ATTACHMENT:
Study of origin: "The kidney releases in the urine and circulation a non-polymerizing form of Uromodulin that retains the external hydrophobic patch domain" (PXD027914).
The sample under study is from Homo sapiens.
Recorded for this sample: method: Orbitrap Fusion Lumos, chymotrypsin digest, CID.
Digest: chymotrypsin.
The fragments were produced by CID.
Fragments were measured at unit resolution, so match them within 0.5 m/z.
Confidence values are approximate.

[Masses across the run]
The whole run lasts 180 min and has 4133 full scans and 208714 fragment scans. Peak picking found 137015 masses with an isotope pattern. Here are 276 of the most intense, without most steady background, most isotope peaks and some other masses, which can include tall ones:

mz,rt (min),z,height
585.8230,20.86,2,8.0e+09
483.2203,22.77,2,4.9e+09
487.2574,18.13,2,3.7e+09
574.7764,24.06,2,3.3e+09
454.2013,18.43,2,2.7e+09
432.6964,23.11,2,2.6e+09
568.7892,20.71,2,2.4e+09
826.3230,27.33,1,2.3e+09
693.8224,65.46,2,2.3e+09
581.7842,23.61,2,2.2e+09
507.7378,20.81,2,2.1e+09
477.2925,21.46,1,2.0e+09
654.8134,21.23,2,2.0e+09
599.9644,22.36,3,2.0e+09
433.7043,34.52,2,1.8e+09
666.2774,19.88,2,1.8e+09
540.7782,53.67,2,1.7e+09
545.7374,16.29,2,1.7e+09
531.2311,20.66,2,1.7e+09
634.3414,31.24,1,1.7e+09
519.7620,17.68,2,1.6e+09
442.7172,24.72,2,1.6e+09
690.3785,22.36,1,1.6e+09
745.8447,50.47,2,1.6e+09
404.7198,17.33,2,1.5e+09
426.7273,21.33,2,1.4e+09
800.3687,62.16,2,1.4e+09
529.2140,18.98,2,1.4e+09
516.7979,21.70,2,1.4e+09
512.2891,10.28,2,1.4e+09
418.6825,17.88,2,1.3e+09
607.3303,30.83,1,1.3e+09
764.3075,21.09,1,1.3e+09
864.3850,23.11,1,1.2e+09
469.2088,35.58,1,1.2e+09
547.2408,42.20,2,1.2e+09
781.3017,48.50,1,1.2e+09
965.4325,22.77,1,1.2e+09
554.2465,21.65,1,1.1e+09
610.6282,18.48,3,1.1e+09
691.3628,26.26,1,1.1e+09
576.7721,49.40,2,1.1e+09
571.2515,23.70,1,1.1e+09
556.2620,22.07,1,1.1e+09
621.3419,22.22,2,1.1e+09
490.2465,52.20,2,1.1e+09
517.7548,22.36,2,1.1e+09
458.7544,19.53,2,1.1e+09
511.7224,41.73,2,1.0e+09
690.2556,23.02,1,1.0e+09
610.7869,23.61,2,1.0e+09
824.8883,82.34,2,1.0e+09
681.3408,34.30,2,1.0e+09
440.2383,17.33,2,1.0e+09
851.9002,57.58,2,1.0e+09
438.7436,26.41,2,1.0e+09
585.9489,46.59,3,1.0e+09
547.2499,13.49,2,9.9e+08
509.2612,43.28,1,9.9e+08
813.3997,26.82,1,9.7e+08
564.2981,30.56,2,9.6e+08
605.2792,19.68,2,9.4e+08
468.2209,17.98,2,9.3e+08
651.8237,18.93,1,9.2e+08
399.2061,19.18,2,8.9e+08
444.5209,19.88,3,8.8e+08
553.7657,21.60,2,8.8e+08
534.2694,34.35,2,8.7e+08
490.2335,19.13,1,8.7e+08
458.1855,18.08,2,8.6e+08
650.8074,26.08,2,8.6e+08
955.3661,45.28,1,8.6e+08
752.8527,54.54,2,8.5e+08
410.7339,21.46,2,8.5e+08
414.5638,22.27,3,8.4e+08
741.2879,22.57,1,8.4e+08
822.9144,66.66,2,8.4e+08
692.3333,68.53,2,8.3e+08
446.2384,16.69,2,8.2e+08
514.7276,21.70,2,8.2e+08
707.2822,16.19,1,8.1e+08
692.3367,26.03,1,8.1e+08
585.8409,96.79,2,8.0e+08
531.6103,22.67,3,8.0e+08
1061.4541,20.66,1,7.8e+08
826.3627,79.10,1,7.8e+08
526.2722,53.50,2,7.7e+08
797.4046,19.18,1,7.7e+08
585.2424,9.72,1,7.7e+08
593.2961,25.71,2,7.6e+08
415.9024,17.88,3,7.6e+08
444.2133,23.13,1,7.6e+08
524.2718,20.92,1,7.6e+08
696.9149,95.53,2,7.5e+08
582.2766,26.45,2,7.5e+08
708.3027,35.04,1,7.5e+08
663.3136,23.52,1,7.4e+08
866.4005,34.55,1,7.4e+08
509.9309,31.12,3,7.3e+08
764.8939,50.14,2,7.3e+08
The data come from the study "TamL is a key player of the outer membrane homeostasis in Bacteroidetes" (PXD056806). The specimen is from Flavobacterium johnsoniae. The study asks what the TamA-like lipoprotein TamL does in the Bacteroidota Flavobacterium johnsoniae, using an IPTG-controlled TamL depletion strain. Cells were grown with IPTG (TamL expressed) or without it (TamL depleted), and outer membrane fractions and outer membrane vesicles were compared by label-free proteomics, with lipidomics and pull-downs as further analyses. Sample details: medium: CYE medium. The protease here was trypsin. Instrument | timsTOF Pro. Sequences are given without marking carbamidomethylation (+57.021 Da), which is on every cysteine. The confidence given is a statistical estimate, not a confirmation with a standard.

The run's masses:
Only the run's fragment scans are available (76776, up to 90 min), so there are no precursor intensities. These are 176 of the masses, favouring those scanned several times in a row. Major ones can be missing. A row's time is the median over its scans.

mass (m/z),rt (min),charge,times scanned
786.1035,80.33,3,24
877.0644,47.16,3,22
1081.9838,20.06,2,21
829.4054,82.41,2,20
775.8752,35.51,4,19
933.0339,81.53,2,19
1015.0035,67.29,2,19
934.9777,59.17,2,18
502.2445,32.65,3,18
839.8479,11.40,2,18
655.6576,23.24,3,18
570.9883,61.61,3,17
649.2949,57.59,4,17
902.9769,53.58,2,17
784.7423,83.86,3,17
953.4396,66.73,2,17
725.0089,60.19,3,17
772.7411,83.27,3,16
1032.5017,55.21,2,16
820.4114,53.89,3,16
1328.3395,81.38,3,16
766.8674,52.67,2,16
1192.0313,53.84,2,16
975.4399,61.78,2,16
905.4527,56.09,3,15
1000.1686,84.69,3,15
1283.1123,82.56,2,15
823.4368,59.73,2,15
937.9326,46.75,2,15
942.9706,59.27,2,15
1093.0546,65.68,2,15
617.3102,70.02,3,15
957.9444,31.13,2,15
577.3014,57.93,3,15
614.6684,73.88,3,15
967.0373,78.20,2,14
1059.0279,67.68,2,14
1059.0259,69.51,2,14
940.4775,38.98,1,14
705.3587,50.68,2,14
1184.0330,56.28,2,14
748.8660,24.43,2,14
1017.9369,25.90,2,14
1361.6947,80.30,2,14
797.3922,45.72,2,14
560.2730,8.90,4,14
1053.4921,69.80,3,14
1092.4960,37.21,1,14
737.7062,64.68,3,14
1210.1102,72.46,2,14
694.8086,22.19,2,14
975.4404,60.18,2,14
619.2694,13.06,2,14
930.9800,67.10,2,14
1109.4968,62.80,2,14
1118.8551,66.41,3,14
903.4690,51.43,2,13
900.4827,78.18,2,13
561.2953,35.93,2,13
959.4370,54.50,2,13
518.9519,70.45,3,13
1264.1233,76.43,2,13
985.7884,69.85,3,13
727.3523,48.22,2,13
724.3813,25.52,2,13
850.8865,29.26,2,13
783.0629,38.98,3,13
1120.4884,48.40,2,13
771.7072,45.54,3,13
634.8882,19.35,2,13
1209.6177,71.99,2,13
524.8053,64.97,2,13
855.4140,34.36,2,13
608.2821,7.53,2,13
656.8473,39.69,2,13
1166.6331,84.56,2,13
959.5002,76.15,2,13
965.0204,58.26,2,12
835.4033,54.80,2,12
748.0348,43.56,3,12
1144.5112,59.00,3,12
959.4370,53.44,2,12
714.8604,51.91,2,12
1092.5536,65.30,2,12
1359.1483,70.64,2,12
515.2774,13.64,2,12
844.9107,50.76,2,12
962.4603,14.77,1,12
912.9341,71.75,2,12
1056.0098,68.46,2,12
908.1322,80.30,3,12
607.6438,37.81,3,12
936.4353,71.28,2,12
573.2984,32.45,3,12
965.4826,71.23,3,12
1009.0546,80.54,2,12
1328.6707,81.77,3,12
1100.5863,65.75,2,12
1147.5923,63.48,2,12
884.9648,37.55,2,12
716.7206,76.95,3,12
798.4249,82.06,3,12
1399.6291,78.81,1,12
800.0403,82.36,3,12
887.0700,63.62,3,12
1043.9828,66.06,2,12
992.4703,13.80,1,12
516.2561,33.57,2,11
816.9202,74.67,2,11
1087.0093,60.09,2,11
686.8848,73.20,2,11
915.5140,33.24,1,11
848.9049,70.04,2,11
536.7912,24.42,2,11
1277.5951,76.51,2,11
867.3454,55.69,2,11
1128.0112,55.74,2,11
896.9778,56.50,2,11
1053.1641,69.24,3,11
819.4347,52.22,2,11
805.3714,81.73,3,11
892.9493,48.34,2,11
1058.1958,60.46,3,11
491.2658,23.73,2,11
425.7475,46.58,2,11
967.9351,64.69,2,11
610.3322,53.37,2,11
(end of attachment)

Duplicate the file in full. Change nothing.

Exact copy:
Study of origin: "The kidney releases in the urine and circulation a non-polymerizing form of Uromodulin that retains the external hydrophobic patch domain" (PXD027914).
The sample under study is from Homo sapiens.
Recorded for this sample: method: Orbitrap Fusion Lumos, chymotrypsin digest, CID.
Digest: chymotrypsin.
The fragments were produced by CID.
Fragments were measured at unit resolution, so match them within 0.5 m/z.
Confidence values are approximate.

[Masses across the run]
The whole run lasts 180 min and has 4133 full scans and 208714 fragment scans. Peak picking found 137015 masses with an isotope pattern. Here are 276 of the most intense, without most steady background, most isotope peaks and some other masses, which can include tall ones:

mz,rt (min),z,height
585.8230,20.86,2,8.0e+09
483.2203,22.77,2,4.9e+09
487.2574,18.13,2,3.7e+09
574.7764,24.06,2,3.3e+09
454.2013,18.43,2,2.7e+09
432.6964,23.11,2,2.6e+09
568.7892,20.71,2,2.4e+09
826.3230,27.33,1,2.3e+09
693.8224,65.46,2,2.3e+09
581.7842,23.61,2,2.2e+09
507.7378,20.81,2,2.1e+09
477.2925,21.46,1,2.0e+09
654.8134,21.23,2,2.0e+09
599.9644,22.36,3,2.0e+09
433.7043,34.52,2,1.8e+09
666.2774,19.88,2,1.8e+09
540.7782,53.67,2,1.7e+09
545.7374,16.29,2,1.7e+09
531.2311,20.66,2,1.7e+09
634.3414,31.24,1,1.7e+09
519.7620,17.68,2,1.6e+09
442.7172,24.72,2,1.6e+09
690.3785,22.36,1,1.6e+09
745.8447,50.47,2,1.6e+09
404.7198,17.33,2,1.5e+09
426.7273,21.33,2,1.4e+09
800.3687,62.16,2,1.4e+09
529.2140,18.98,2,1.4e+09
516.7979,21.70,2,1.4e+09
512.2891,10.28,2,1.4e+09
418.6825,17.88,2,1.3e+09
607.3303,30.83,1,1.3e+09
764.3075,21.09,1,1.3e+09
864.3850,23.11,1,1.2e+09
469.2088,35.58,1,1.2e+09
547.2408,42.20,2,1.2e+09
781.3017,48.50,1,1.2e+09
965.4325,22.77,1,1.2e+09
554.2465,21.65,1,1.1e+09
610.6282,18.48,3,1.1e+09
691.3628,26.26,1,1.1e+09
576.7721,49.40,2,1.1e+09
571.2515,23.70,1,1.1e+09
556.2620,22.07,1,1.1e+09
621.3419,22.22,2,1.1e+09
490.2465,52.20,2,1.1e+09
517.7548,22.36,2,1.1e+09
458.7544,19.53,2,1.1e+09
511.7224,41.73,2,1.0e+09
690.2556,23.02,1,1.0e+09
610.7869,23.61,2,1.0e+09
824.8883,82.34,2,1.0e+09
681.3408,34.30,2,1.0e+09
440.2383,17.33,2,1.0e+09
851.9002,57.58,2,1.0e+09
438.7436,26.41,2,1.0e+09
585.9489,46.59,3,1.0e+09
547.2499,13.49,2,9.9e+08
509.2612,43.28,1,9.9e+08
813.3997,26.82,1,9.7e+08
564.2981,30.56,2,9.6e+08
605.2792,19.68,2,9.4e+08
468.2209,17.98,2,9.3e+08
651.8237,18.93,1,9.2e+08
399.2061,19.18,2,8.9e+08
444.5209,19.88,3,8.8e+08
553.7657,21.60,2,8.8e+08
534.2694,34.35,2,8.7e+08
490.2335,19.13,1,8.7e+08
458.1855,18.08,2,8.6e+08
650.8074,26.08,2,8.6e+08
955.3661,45.28,1,8.6e+08
752.8527,54.54,2,8.5e+08
410.7339,21.46,2,8.5e+08
414.5638,22.27,3,8.4e+08
741.2879,22.57,1,8.4e+08
822.9144,66.66,2,8.4e+08
692.3333,68.53,2,8.3e+08
446.2384,16.69,2,8.2e+08
514.7276,21.70,2,8.2e+08
707.2822,16.19,1,8.1e+08
692.3367,26.03,1,8.1e+08
585.8409,96.79,2,8.0e+08
531.6103,22.67,3,8.0e+08
1061.4541,20.66,1,7.8e+08
826.3627,79.10,1,7.8e+08
526.2722,53.50,2,7.7e+08
797.4046,19.18,1,7.7e+08
585.2424,9.72,1,7.7e+08
593.2961,25.71,2,7.6e+08
415.9024,17.88,3,7.6e+08
444.2133,23.13,1,7.6e+08
524.2718,20.92,1,7.6e+08
696.9149,95.53,2,7.5e+08
582.2766,26.45,2,7.5e+08
708.3027,35.04,1,7.5e+08
663.3136,23.52,1,7.4e+08
866.4005,34.55,1,7.4e+08
509.9309,31.12,3,7.3e+08
764.8939,50.14,2,7.3e+08
The data come from the study "TamL is a key player of the outer membrane homeostasis in Bacteroidetes" (PXD056806). The specimen is from Flavobacterium johnsoniae. The study asks what the TamA-like lipoprotein TamL does in the Bacteroidota Flavobacterium johnsoniae, using an IPTG-controlled TamL depletion strain. Cells were grown with IPTG (TamL expressed) or without it (TamL depleted), and outer membrane fractions and outer membrane vesicles were compared by label-free proteomics, with lipidomics and pull-downs as further analyses. Sample details: medium: CYE medium. The protease here was trypsin. Instrument | timsTOF Pro. Sequences are given without marking carbamidomethylation (+57.021 Da), which is on every cysteine. The confidence given is a statistical estimate, not a confirmation with a standard.

The run's masses:
Only the run's fragment scans are available (76776, up to 90 min), so there are no precursor intensities. These are 176 of the masses, favouring those scanned several times in a row. Major ones can be missing. A row's time is the median over its scans.

mass (m/z),rt (min),charge,times scanned
786.1035,80.33,3,24
877.0644,47.16,3,22
1081.9838,20.06,2,21
829.4054,82.41,2,20
775.8752,35.51,4,19
933.0339,81.53,2,19
1015.0035,67.29,2,19
934.9777,59.17,2,18
502.2445,32.65,3,18
839.8479,11.40,2,18
655.6576,23.24,3,18
570.9883,61.61,3,17
649.2949,57.59,4,17
902.9769,53.58,2,17
784.7423,83.86,3,17
953.4396,66.73,2,17
725.0089,60.19,3,17
772.7411,83.27,3,16
1032.5017,55.21,2,16
820.4114,53.89,3,16
1328.3395,81.38,3,16
766.8674,52.67,2,16
1192.0313,53.84,2,16
975.4399,61.78,2,16
905.4527,56.09,3,15
1000.1686,84.69,3,15
1283.1123,82.56,2,15
823.4368,59.73,2,15
937.9326,46.75,2,15
942.9706,59.27,2,15
1093.0546,65.68,2,15
617.3102,70.02,3,15
957.9444,31.13,2,15
577.3014,57.93,3,15
614.6684,73.88,3,15
967.0373,78.20,2,14
1059.0279,67.68,2,14
1059.0259,69.51,2,14
940.4775,38.98,1,14
705.3587,50.68,2,14
1184.0330,56.28,2,14
748.8660,24.43,2,14
1017.9369,25.90,2,14
1361.6947,80.30,2,14
797.3922,45.72,2,14
560.2730,8.90,4,14
1053.4921,69.80,3,14
1092.4960,37.21,1,14
737.7062,64.68,3,14
1210.1102,72.46,2,14
694.8086,22.19,2,14
975.4404,60.18,2,14
619.2694,13.06,2,14
930.9800,67.10,2,14
1109.4968,62.80,2,14
1118.8551,66.41,3,14
903.4690,51.43,2,13
900.4827,78.18,2,13
561.2953,35.93,2,13
959.4370,54.50,2,13
518.9519,70.45,3,13
1264.1233,76.43,2,13
985.7884,69.85,3,13
727.3523,48.22,2,13
724.3813,25.52,2,13
850.8865,29.26,2,13
783.0629,38.98,3,13
1120.4884,48.40,2,13
771.7072,45.54,3,13
634.8882,19.35,2,13
1209.6177,71.99,2,13
524.8053,64.97,2,13
855.4140,34.36,2,13
608.2821,7.53,2,13
656.8473,39.69,2,13
1166.6331,84.56,2,13
959.5002,76.15,2,13
965.0204,58.26,2,12
835.4033,54.80,2,12
748.0348,43.56,3,12
1144.5112,59.00,3,12
959.4370,53.44,2,12
714.8604,51.91,2,12
1092.5536,65.30,2,12
1359.1483,70.64,2,12
515.2774,13.64,2,12
844.9107,50.76,2,12
962.4603,14.77,1,12
912.9341,71.75,2,12
1056.0098,68.46,2,12
908.1322,80.30,3,12
607.6438,37.81,3,12
936.4353,71.28,2,12
573.2984,32.45,3,12
965.4826,71.23,3,12
1009.0546,80.54,2,12
1328.6707,81.77,3,12
1100.5863,65.75,2,12
1147.5923,63.48,2,12
884.9648,37.55,2,12
716.7206,76.95,3,12
798.4249,82.06,3,12
1399.6291,78.81,1,12
800.0403,82.36,3,12
887.0700,63.62,3,12
1043.9828,66.06,2,12
992.4703,13.80,1,12
516.2561,33.57,2,11
816.9202,74.67,2,11
1087.0093,60.09,2,11
686.8848,73.20,2,11
915.5140,33.24,1,11
848.9049,70.04,2,11
536.7912,24.42,2,11
1277.5951,76.51,2,11
867.3454,55.69,2,11
1128.0112,55.74,2,11
896.9778,56.50,2,11
1053.1641,69.24,3,11
819.4347,52.22,2,11
805.3714,81.73,3,11
892.9493,48.34,2,11
1058.1958,60.46,3,11
491.2658,23.73,2,11
425.7475,46.58,2,11
967.9351,64.69,2,11
610.3322,53.37,2,11